All patients underwent breast MRI within 6 months before prophylactic mastectomy, unless contraindicated. Breast MRI was carefully reviewed by our Breast Cancer Committee Radiologists, in order to exclude infraclinical or contralateral carcinoma. Any prophylactic side doubtful lesion would undergo biopsy or SLNB would be directly indicated (according to the level of suspicion and the risks of postulating surgery).
Prophylactic mastectomies were total or skin-sparing (with or without nipple sparing) mastectomies, with or without immediate reconstruction. A dual technique (technetium 99 sulfur colloid and patent blue dye) was used for sentinel lymph node biopsy.
Both prophylactic mastectomy type of surgery and the indication for SLNB were indicated by the Breast Cancer Committee (including dedicated radiologists, medical oncologists, and surgeons). The choice of prophylactic mastectomy type is beyond the scope of this work. The indication for SLNB took into consideration the patient informed consent after discussing the benefits and risks of alternative procedures and the risk factors for occult carcinoma.
For pathological examination, the breast parenchyma was entirely processed in 3-4 mm slices and the sentinel lymph node was microscopically evaluated in 2 mm slices using hematoxylin-eosin staining (according to our prophylactic mastectomy and sentinel lymph node biopsy protocol). During this research, all specimens were reviewed by 2 pathologists to confirm the histological findings.
To determine the clinical utility of sentinel lymph node biopsy, the occult carcinoma and the sentinel lymph node biopsy positivity rates were calculated. Patient and tumor characteristics were analyzed to identify positive predictive factors for occult carcinoma or sentinel lymph node biopsy positivity. For follow-up outcomes, local recurrence and mortality were analyzed. Our study protocol was multidisciplinary defined and accepted by our Institution Committee.
From a total of 73 women (101 prophylactic mastectomies), 57 patients (80 prophylactic mastectomies) were confirmed to be BRCA1/2 deleterious mutation carriers and were considered for further analysis (Figure 1).
MRI was performed within 6 months before prophylactic mastectomy in 82% () of the patients. The remaining patients either refused the examination, were allergic to the MRI contrast agent, or had other MRI contraindications (Table 1).
|IQR: interquartile range.|
Half of the women (51%) had been treated with chemotherapy, radiotherapy, or hormonotherapy before undergoing prophylactic mastectomy. These therapies were either neoadjuvant treatment for breast cancer that was being operated on simultaneously with the prophylactic mastectomy or treatment for a previous breast cancer. Women who had previously undergone surgery for breast cancer had a median time interval between breast cancer surgery and prophylactic mastectomy of 90 months (interquartile range [IQR] 10–228 months). No locally advanced or metastatic breast cancer was present at the time of prophylactic mastectomy. Two patients underwent surgery for recurrent breast cancer at the same time as their contralateral prophylactic mastectomy (Supplementary Table 1).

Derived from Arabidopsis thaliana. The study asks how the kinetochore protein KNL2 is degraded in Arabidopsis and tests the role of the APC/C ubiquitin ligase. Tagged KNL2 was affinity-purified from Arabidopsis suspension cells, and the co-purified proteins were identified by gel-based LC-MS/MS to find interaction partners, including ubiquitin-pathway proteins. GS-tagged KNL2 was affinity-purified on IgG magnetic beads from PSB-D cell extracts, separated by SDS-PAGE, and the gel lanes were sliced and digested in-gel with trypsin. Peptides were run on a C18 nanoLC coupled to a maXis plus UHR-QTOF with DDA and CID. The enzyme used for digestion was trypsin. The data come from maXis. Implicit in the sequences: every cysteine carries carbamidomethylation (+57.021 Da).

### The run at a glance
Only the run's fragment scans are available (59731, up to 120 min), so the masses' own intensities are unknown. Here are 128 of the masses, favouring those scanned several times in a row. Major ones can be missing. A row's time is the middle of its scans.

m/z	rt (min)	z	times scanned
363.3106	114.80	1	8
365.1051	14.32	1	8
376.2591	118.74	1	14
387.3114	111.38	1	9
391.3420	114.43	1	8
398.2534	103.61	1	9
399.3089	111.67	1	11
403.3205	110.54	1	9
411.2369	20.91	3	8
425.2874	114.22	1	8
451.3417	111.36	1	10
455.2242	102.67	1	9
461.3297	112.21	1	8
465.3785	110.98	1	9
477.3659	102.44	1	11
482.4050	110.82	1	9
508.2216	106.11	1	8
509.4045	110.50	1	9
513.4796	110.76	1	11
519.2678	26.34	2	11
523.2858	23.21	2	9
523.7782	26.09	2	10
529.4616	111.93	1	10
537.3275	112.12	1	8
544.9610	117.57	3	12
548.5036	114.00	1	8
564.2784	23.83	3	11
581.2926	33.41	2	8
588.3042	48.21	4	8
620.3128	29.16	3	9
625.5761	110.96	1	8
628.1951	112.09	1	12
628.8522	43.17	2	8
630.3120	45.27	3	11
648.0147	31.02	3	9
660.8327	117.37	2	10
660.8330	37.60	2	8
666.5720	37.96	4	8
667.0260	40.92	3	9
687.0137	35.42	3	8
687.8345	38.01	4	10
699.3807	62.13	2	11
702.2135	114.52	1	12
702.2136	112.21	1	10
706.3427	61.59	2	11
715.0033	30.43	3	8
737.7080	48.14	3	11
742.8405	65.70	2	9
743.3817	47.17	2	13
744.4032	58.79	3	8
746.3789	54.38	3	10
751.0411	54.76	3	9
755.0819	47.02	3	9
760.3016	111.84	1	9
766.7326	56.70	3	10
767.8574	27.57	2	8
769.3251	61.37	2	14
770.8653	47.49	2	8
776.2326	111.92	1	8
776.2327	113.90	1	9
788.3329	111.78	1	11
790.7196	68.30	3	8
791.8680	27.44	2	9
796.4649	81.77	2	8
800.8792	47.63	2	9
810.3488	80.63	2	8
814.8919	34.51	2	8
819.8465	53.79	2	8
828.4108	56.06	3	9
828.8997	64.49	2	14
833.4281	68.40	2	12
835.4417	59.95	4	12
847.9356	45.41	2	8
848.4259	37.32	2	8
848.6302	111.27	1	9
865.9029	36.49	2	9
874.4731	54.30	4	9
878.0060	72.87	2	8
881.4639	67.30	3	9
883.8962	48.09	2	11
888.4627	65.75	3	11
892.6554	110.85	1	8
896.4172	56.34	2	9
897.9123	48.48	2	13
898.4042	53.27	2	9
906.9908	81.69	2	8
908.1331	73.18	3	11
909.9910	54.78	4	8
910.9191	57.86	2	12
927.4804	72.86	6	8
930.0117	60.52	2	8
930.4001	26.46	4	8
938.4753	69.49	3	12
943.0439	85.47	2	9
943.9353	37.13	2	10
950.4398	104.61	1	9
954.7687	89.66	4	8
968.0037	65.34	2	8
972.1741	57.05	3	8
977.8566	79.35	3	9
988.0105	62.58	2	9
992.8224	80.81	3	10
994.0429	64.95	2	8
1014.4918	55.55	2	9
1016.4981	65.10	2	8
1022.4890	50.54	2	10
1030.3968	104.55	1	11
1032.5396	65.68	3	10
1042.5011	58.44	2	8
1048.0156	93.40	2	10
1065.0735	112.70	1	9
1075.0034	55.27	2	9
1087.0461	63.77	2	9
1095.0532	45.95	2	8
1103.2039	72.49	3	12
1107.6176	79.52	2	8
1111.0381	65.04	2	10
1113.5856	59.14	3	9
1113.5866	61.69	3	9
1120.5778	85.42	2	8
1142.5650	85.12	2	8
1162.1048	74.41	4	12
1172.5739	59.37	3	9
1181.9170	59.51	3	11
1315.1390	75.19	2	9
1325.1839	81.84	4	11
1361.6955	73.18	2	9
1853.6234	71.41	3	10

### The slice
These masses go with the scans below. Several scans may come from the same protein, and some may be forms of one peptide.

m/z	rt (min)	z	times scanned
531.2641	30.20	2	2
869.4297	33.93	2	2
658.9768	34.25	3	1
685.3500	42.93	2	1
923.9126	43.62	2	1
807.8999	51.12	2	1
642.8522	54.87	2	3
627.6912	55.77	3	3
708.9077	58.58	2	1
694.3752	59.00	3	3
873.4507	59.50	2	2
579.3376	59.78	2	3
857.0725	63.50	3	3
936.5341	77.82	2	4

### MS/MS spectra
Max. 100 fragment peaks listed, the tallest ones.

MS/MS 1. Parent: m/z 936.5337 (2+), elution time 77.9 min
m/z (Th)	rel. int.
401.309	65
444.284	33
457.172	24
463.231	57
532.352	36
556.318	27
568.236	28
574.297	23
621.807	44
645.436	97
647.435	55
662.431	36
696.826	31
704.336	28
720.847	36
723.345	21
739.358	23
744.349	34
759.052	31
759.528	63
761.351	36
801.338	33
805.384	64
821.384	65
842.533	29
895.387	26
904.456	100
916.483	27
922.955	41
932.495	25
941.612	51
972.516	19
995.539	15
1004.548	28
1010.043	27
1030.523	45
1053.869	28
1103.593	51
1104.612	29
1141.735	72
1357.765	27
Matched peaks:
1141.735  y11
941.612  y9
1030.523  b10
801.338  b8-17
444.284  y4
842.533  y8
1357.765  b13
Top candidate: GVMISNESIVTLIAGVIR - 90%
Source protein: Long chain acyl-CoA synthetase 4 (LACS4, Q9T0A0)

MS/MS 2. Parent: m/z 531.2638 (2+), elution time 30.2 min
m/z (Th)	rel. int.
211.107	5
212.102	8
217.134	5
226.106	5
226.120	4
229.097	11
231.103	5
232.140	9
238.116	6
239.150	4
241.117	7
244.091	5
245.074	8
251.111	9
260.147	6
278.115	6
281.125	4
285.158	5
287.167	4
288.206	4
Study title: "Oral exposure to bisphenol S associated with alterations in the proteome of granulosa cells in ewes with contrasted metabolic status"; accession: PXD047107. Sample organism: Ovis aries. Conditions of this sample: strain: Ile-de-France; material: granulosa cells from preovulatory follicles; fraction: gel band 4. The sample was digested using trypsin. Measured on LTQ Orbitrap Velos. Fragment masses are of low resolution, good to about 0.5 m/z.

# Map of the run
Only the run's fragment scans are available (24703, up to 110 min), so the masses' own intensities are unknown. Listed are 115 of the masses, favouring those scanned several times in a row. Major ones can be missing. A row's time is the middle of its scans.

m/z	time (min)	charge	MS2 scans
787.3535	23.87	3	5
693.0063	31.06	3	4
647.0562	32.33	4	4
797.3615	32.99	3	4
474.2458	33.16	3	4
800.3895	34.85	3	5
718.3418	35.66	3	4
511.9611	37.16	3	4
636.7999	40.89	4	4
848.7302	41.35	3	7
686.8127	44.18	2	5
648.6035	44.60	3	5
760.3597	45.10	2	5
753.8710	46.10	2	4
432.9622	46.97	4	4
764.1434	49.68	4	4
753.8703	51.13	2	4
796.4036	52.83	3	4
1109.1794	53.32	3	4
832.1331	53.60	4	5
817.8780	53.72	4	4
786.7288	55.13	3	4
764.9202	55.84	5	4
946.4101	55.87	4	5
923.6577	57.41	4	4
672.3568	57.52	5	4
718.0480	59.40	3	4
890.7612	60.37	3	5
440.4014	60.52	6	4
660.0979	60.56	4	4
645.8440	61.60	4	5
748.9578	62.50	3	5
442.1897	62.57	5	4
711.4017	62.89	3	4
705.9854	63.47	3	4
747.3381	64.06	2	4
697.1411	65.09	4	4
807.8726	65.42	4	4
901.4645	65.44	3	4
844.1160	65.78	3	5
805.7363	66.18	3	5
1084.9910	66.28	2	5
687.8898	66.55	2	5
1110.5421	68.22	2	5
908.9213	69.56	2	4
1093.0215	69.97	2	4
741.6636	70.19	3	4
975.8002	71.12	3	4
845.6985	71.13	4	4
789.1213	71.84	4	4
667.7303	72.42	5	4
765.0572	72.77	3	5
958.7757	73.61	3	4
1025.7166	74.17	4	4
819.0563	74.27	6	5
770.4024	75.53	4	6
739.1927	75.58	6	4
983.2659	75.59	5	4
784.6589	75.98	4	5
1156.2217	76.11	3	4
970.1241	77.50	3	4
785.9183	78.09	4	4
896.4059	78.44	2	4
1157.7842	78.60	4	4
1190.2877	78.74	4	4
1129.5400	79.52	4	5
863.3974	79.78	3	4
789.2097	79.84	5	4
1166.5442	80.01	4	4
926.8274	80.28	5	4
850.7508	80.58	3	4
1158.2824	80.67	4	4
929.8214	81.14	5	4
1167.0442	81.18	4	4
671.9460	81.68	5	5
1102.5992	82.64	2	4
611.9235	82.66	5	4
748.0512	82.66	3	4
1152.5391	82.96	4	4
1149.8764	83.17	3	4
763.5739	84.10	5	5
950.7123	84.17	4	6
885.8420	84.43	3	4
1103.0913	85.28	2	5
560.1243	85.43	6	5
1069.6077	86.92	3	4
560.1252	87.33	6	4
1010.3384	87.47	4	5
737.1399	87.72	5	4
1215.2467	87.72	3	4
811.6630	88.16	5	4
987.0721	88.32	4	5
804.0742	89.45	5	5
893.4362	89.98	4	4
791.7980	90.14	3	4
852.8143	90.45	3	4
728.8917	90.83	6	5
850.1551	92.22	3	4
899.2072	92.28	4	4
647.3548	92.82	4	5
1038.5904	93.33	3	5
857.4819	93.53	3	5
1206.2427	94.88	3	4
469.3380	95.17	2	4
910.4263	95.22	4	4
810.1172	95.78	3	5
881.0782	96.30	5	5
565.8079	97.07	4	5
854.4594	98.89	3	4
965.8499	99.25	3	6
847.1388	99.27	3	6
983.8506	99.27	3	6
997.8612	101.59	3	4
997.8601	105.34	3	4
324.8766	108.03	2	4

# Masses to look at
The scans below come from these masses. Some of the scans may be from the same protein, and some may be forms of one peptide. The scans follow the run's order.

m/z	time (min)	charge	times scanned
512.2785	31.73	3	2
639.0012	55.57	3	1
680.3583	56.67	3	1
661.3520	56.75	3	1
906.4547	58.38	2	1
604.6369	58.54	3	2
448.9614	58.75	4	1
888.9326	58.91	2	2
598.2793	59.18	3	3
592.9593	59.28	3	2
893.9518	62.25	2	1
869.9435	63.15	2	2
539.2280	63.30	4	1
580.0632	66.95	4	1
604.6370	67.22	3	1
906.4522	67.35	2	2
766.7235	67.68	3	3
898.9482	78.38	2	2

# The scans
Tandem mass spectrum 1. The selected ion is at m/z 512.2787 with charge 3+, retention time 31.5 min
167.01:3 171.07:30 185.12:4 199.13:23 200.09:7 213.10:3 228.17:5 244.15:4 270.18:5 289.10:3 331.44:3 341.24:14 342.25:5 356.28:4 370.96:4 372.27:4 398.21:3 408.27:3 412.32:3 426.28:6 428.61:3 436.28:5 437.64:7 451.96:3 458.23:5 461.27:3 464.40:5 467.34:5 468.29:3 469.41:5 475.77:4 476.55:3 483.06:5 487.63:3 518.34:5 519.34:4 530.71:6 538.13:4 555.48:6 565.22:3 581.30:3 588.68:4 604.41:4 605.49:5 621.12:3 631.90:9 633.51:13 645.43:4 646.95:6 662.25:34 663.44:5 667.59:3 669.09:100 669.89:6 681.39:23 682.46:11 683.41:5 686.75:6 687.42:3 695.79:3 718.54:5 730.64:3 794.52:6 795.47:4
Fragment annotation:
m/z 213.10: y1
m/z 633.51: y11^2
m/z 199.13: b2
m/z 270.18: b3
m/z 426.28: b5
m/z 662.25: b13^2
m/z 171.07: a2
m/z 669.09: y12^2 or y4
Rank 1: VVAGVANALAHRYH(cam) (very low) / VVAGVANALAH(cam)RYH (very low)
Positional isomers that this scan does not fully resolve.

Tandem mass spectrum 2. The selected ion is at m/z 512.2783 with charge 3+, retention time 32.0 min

The occult carcinoma rate was 5% (), and the occult invasive carcinoma rate was 2.5% (). Occult carcinoma occurred in 75% of patients with a personal history of breast cancer and a BRCA1 pathogenic mutation, although this was not a significant result because of the small number of cases. Among the 4 patients with occult carcinoma, this was present at a small volume of disease and there were no relevant similitudes in the characteristics of breast cancer (if there was a previous or synchronous breast cancer diagnosed before surgery), radiological findings on the prophylactic side, or occult carcinoma histological findings. During a median follow-up of 30 months (IQR 25–55 months), no local or distant recurrence was diagnosed (Table 2).
|BI-RADS: Breast Imaging-Reporting and Data System Classification.|
A sentinel lymph node biopsy was performed in 19% () of the prophylactic mastectomies. Median number of SLN removed per operated breast was 1 (1-2).
The sentinel lymph node was identified in all of the cases, and none was positive for tumor cells. Nonsentinel lymph nodes were not retrieved in any of the cases. In our center, the rate of sentinel lymph node biopsy in prophylactic mastectomy was at its highest in 2015 (71% of the cases). Two women with occult invasive carcinoma had not undergone sentinel lymph node biopsy during prophylactic mastectomy and were managed with both axillary ultrasound and close follow-up.
With no patients lost to follow-up, at a median of 37 months (14–57), 1 death had occurred because of a primary tumor in the contralateral breast (a 45-mm, not otherwise specified, poorly differentiated, triple-negative, invasive carcinoma) and systemic relapse. There were no breast or axillary recurrence events (both prophylactic and therapeutic sides).